Porter Robinson confirms Virtual Self tour speculations with the Utopia Tour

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Porter Robinson confirms Virtual Self tour speculations with the Utopia TourPorter DJ Mag Photo Photographer Credit Jasmine Safaeian @yasi E1531422686448

Confirming Reddit’s speculations about a forthcoming Virtual Self tour, Porter Robinson has released a full set of North American dates to make up the Utopia Tour.

The tour will kick off Aug. 31 in New York City at Electric Zoo and make its way across the continent through early October. Attendees of the tour stops can expect to see a combination of two sets in one: a techno, two-step and trance portion from the technic-Angel moniker of Virtual Self, and everything from jungle to hardcore from Pathselector.

Dates marked “CLUBSYSTEM” will be either an intimate club show or a show without custom stage setup.

Friday, Aug. 31 Electric Zoo – New York, NY
Saturday, Sept. 1 Riverworks  – Buffalo NY
Sunday, Sept. 2 New City Gas – Montreal QC
Monday, Sept. 3 Echostage  – Washington DC (CLUBSYSTEM)
Thursday, Sept. 6 Royal Oak – Detroit MI
Friday, Sept. 7 Aragon – Chicago IL
Saturday, Sept. 8 Armory – Minneapolis MN
Tuesday, Sept. 11 The Complex – Salt Lake City UT
Thursday, Sept. 13 WAMU – Seattle WA
Friday, Sept. 14 Commodore – Vancouver BC
Saturday, Sept. 15 Shaw Conference Center – Edmonton, AB (CLUBSYSTEM)
Wednesday, Oct. 3 Emo’s – Austin TX
Thursday, Oct. 4 Bomb Factory – Dallas TX

 

Featured photo by Jasmine Safaeian

Could Virtual Self’s website update indicate an impending tour?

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Could Virtual Self’s website update indicate an impending tour?DA WM 54

Reddit users have uncovered what appears to be coordinates for North American venues on Porter Robinson‘s Virtual Self website.

Virtualself.life was updated on July 9 with a set of latitude and longitude figures that seem to indicate venues across the United States and Canada. Though no dates have been announced, these coordinates appear to indicate a tour outside of the festival circuit the producer is currently on. Robinson is set to appear at Audiotistic, Tomorrowland, Hard Summer, Creamfields and more under his Virtual Self moniker before summer is over.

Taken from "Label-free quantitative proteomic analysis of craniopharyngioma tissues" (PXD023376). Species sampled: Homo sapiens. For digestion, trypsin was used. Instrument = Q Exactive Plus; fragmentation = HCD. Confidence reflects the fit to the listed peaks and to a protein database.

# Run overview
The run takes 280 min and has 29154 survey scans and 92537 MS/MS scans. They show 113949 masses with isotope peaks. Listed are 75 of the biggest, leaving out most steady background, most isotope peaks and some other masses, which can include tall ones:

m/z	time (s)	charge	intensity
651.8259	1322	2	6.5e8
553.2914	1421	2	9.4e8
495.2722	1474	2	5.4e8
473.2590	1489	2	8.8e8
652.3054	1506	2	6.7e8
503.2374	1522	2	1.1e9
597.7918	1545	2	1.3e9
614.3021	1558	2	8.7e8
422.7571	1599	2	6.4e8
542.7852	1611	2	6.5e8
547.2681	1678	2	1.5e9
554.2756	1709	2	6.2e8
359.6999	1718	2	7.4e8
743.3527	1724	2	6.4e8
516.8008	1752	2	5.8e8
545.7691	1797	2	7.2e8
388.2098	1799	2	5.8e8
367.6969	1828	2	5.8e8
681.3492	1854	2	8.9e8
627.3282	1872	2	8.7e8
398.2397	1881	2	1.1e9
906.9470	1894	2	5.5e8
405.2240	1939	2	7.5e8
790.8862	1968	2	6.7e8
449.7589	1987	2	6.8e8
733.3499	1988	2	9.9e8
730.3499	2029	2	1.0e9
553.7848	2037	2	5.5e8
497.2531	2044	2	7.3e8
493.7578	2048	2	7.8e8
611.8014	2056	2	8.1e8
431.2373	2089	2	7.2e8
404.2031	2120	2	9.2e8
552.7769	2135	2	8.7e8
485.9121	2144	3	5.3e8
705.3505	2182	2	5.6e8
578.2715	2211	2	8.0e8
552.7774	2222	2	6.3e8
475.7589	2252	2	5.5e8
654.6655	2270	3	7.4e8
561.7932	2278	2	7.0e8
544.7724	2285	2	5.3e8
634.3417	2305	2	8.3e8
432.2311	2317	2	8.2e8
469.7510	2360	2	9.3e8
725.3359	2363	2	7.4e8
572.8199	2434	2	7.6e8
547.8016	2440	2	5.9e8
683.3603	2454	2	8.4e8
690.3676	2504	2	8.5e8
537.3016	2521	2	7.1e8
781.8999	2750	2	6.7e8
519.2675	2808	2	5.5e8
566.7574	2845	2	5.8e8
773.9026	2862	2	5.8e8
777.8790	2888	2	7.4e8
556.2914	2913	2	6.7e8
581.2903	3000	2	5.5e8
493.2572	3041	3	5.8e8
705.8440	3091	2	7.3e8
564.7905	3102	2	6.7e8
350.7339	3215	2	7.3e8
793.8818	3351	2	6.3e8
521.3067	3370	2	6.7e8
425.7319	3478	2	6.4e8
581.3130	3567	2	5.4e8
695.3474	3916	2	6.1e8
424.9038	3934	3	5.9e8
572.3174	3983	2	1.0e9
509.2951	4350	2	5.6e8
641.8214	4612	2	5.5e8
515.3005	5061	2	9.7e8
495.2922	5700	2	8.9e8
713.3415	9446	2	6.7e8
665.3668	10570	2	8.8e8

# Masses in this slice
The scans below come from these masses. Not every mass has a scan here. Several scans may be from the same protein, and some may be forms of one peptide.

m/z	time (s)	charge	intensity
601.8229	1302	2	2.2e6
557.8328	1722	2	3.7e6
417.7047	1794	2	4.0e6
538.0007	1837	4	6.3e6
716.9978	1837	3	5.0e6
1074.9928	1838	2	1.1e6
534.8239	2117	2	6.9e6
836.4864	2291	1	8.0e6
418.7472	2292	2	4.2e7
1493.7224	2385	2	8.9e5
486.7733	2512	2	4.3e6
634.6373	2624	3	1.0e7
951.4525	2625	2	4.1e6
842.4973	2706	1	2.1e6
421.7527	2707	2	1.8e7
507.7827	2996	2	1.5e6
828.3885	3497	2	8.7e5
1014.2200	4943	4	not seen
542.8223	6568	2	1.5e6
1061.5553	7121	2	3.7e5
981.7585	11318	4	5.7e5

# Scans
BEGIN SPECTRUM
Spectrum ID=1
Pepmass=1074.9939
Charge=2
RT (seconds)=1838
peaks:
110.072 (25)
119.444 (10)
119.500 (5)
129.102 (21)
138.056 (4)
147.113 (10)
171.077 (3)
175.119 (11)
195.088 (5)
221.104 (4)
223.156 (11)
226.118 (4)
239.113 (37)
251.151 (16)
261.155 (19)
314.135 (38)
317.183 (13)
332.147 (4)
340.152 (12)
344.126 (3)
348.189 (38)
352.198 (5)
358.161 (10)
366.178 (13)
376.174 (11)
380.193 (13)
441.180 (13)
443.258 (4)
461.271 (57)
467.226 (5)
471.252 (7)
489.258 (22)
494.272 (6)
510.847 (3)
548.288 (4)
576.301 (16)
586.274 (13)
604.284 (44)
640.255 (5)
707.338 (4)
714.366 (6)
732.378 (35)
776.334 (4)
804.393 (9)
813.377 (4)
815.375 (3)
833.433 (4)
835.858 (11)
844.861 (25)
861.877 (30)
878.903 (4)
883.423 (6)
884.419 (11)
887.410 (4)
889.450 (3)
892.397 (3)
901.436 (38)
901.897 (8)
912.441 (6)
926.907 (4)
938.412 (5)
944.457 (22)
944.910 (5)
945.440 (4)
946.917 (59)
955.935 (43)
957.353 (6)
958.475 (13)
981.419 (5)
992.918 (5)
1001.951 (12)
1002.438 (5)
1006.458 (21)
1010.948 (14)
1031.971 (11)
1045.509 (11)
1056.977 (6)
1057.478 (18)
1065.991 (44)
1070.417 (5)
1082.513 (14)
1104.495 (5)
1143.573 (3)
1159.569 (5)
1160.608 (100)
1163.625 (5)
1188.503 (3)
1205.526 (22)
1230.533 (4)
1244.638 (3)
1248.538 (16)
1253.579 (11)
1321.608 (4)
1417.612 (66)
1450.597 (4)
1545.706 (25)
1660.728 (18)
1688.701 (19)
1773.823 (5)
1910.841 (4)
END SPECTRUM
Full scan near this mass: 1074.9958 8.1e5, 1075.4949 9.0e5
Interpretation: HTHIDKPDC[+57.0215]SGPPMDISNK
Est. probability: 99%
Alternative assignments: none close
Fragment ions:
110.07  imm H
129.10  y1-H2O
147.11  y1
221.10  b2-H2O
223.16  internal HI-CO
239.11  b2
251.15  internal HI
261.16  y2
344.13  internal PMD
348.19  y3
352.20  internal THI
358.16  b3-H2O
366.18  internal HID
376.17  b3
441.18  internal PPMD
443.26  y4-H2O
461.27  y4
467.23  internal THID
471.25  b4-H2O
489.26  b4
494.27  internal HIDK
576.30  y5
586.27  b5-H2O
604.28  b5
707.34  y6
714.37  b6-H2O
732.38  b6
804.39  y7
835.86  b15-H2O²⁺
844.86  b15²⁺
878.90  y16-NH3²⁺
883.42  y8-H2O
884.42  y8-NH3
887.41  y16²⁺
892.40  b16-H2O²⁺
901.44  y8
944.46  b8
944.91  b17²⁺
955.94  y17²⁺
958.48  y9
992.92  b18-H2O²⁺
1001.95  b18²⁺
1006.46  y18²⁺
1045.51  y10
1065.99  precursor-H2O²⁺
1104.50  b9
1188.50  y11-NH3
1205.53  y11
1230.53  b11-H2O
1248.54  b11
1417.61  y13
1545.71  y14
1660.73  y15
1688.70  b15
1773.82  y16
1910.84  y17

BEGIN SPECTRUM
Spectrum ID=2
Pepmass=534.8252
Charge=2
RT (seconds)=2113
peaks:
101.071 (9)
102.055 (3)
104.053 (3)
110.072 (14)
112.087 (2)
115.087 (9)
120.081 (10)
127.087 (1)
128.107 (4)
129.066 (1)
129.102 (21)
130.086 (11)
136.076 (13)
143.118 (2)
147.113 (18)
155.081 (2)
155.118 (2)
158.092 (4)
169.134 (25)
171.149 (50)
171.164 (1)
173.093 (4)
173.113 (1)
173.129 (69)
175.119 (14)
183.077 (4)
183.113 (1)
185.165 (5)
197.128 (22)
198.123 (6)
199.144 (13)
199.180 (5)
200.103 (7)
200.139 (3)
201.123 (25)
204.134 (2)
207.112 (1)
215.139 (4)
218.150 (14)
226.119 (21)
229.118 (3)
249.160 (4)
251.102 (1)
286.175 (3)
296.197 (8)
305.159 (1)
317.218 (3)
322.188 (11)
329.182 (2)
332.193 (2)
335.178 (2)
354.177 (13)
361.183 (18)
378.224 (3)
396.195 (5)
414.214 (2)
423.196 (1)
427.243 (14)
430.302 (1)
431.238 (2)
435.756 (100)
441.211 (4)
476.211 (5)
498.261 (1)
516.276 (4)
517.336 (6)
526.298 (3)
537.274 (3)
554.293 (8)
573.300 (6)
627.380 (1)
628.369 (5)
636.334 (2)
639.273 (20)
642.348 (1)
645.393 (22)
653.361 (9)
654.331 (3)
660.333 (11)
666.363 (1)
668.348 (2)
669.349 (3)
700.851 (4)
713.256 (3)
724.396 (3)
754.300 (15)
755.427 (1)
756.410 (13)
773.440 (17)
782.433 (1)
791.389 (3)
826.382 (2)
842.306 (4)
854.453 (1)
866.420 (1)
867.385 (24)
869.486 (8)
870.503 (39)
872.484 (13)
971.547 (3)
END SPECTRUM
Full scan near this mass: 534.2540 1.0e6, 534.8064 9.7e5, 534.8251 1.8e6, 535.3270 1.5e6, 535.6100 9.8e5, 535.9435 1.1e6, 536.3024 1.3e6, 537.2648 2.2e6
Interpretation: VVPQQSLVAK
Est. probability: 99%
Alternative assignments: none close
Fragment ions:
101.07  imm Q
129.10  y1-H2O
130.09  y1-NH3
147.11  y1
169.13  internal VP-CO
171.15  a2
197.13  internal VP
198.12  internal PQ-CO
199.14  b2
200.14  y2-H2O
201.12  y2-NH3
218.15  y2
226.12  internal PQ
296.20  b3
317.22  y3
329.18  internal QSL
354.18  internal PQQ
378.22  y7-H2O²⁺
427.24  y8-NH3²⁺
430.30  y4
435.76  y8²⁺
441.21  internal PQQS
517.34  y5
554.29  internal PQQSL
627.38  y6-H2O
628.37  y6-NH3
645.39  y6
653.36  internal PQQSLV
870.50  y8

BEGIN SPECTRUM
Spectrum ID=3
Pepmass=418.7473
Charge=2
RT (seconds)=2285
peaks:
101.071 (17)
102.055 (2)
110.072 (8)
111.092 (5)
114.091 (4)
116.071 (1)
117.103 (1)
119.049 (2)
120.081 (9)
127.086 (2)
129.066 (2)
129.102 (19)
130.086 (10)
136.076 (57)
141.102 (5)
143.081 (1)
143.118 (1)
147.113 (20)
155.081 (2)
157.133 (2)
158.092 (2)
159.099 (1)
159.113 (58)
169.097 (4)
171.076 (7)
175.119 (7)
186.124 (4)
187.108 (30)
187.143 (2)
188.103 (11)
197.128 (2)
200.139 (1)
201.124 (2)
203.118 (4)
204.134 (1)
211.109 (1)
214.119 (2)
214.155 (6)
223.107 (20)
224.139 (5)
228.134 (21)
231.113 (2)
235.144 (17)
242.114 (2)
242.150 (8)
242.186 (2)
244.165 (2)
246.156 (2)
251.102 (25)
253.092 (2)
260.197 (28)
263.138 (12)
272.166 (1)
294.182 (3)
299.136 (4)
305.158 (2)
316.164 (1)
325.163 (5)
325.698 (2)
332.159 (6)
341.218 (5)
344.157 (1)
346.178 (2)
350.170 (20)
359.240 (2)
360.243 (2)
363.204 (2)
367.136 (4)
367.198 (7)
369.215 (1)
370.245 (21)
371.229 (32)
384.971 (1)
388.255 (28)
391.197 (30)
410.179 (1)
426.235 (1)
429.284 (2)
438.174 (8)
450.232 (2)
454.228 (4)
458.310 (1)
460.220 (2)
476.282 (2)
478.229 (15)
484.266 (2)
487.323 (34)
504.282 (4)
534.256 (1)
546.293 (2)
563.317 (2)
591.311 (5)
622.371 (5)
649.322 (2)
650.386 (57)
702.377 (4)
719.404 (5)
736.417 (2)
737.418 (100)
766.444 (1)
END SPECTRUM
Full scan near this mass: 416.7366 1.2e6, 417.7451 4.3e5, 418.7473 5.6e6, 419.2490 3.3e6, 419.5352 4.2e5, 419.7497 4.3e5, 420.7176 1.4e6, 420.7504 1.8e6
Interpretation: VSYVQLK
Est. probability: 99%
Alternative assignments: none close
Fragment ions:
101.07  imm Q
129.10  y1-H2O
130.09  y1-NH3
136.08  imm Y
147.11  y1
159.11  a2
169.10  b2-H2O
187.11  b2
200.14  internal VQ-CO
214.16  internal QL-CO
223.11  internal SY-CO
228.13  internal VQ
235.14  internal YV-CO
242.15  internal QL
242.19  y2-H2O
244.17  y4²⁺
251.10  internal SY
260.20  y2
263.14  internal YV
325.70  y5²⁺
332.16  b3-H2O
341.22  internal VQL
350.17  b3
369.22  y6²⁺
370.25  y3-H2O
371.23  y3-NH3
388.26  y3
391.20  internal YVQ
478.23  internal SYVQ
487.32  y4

Buffalo, NY – 42.870189, -78.871946 – Buffalo RiverWorks

Detroit, MI – 42.487311, -83.147435 – Royal Oak Music Theatre

Austin, TX – 30.2395789, -97.7280066 – Emo’s Austin

Dallas, TX – 32.782237, -96.783862 – The Bomb Factory

Minneapolis, MN – 44.975182, -93.263561 – The Armory

Seattle, WA – 47.593337, -122.332286 – WaMu Theater

Washington D.C. – 38.919936, -76.972441 – Echostage

Salt Lake City, UT – 40.767703, -111.906626 – The Complex

Chicago, IL – 41.969415, -87.658009 – Aragon Ballroom

New York City, NJ – 40.795805, -73.922635 – Electric Zoo (Randall’s Island Park)

Montreal, Canada – 45.495393, -73.55741745 – New City Gas

Vancouver, Canada – 49.280502, -123.120581 – Commodore Ballroom

Alberta, Canada – 53.541646, -113.486224 – Shaw Conference Centre

Featured photo: Christian Miller

Shadient remixes Virtual Self’s ‘Ghost Voices’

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Shadient remixes Virtual Self’s ‘Ghost Voices’Artworks 000365359512 9n7pef T

Nearly a year after his 2017 breakout EP as the first signee to Mat Zo‘s Mad Zoo imprint, Shadient has made his intent clear in the music world, and it’s dark, gritty and acidic. To prove himself further, Shadient has taken on Virtual Self’s frequently remixed hit, “Ghost Voices.” While the original from the Porter Robinson alter ego pays homage to the house and trance that were the catalysts of today’s electronic music, Shadient brings the track into 2018 with trudging kicks and brooding amplifications on the original production.

Effectively. the young producer introduces us to a new song entirely, with an equally futuristic flair as its predecessor. Look out for the edit in his sets, as he stated his intent on rinsing it throughout the coming future.

Virtual Self releases surprise video for ‘Key’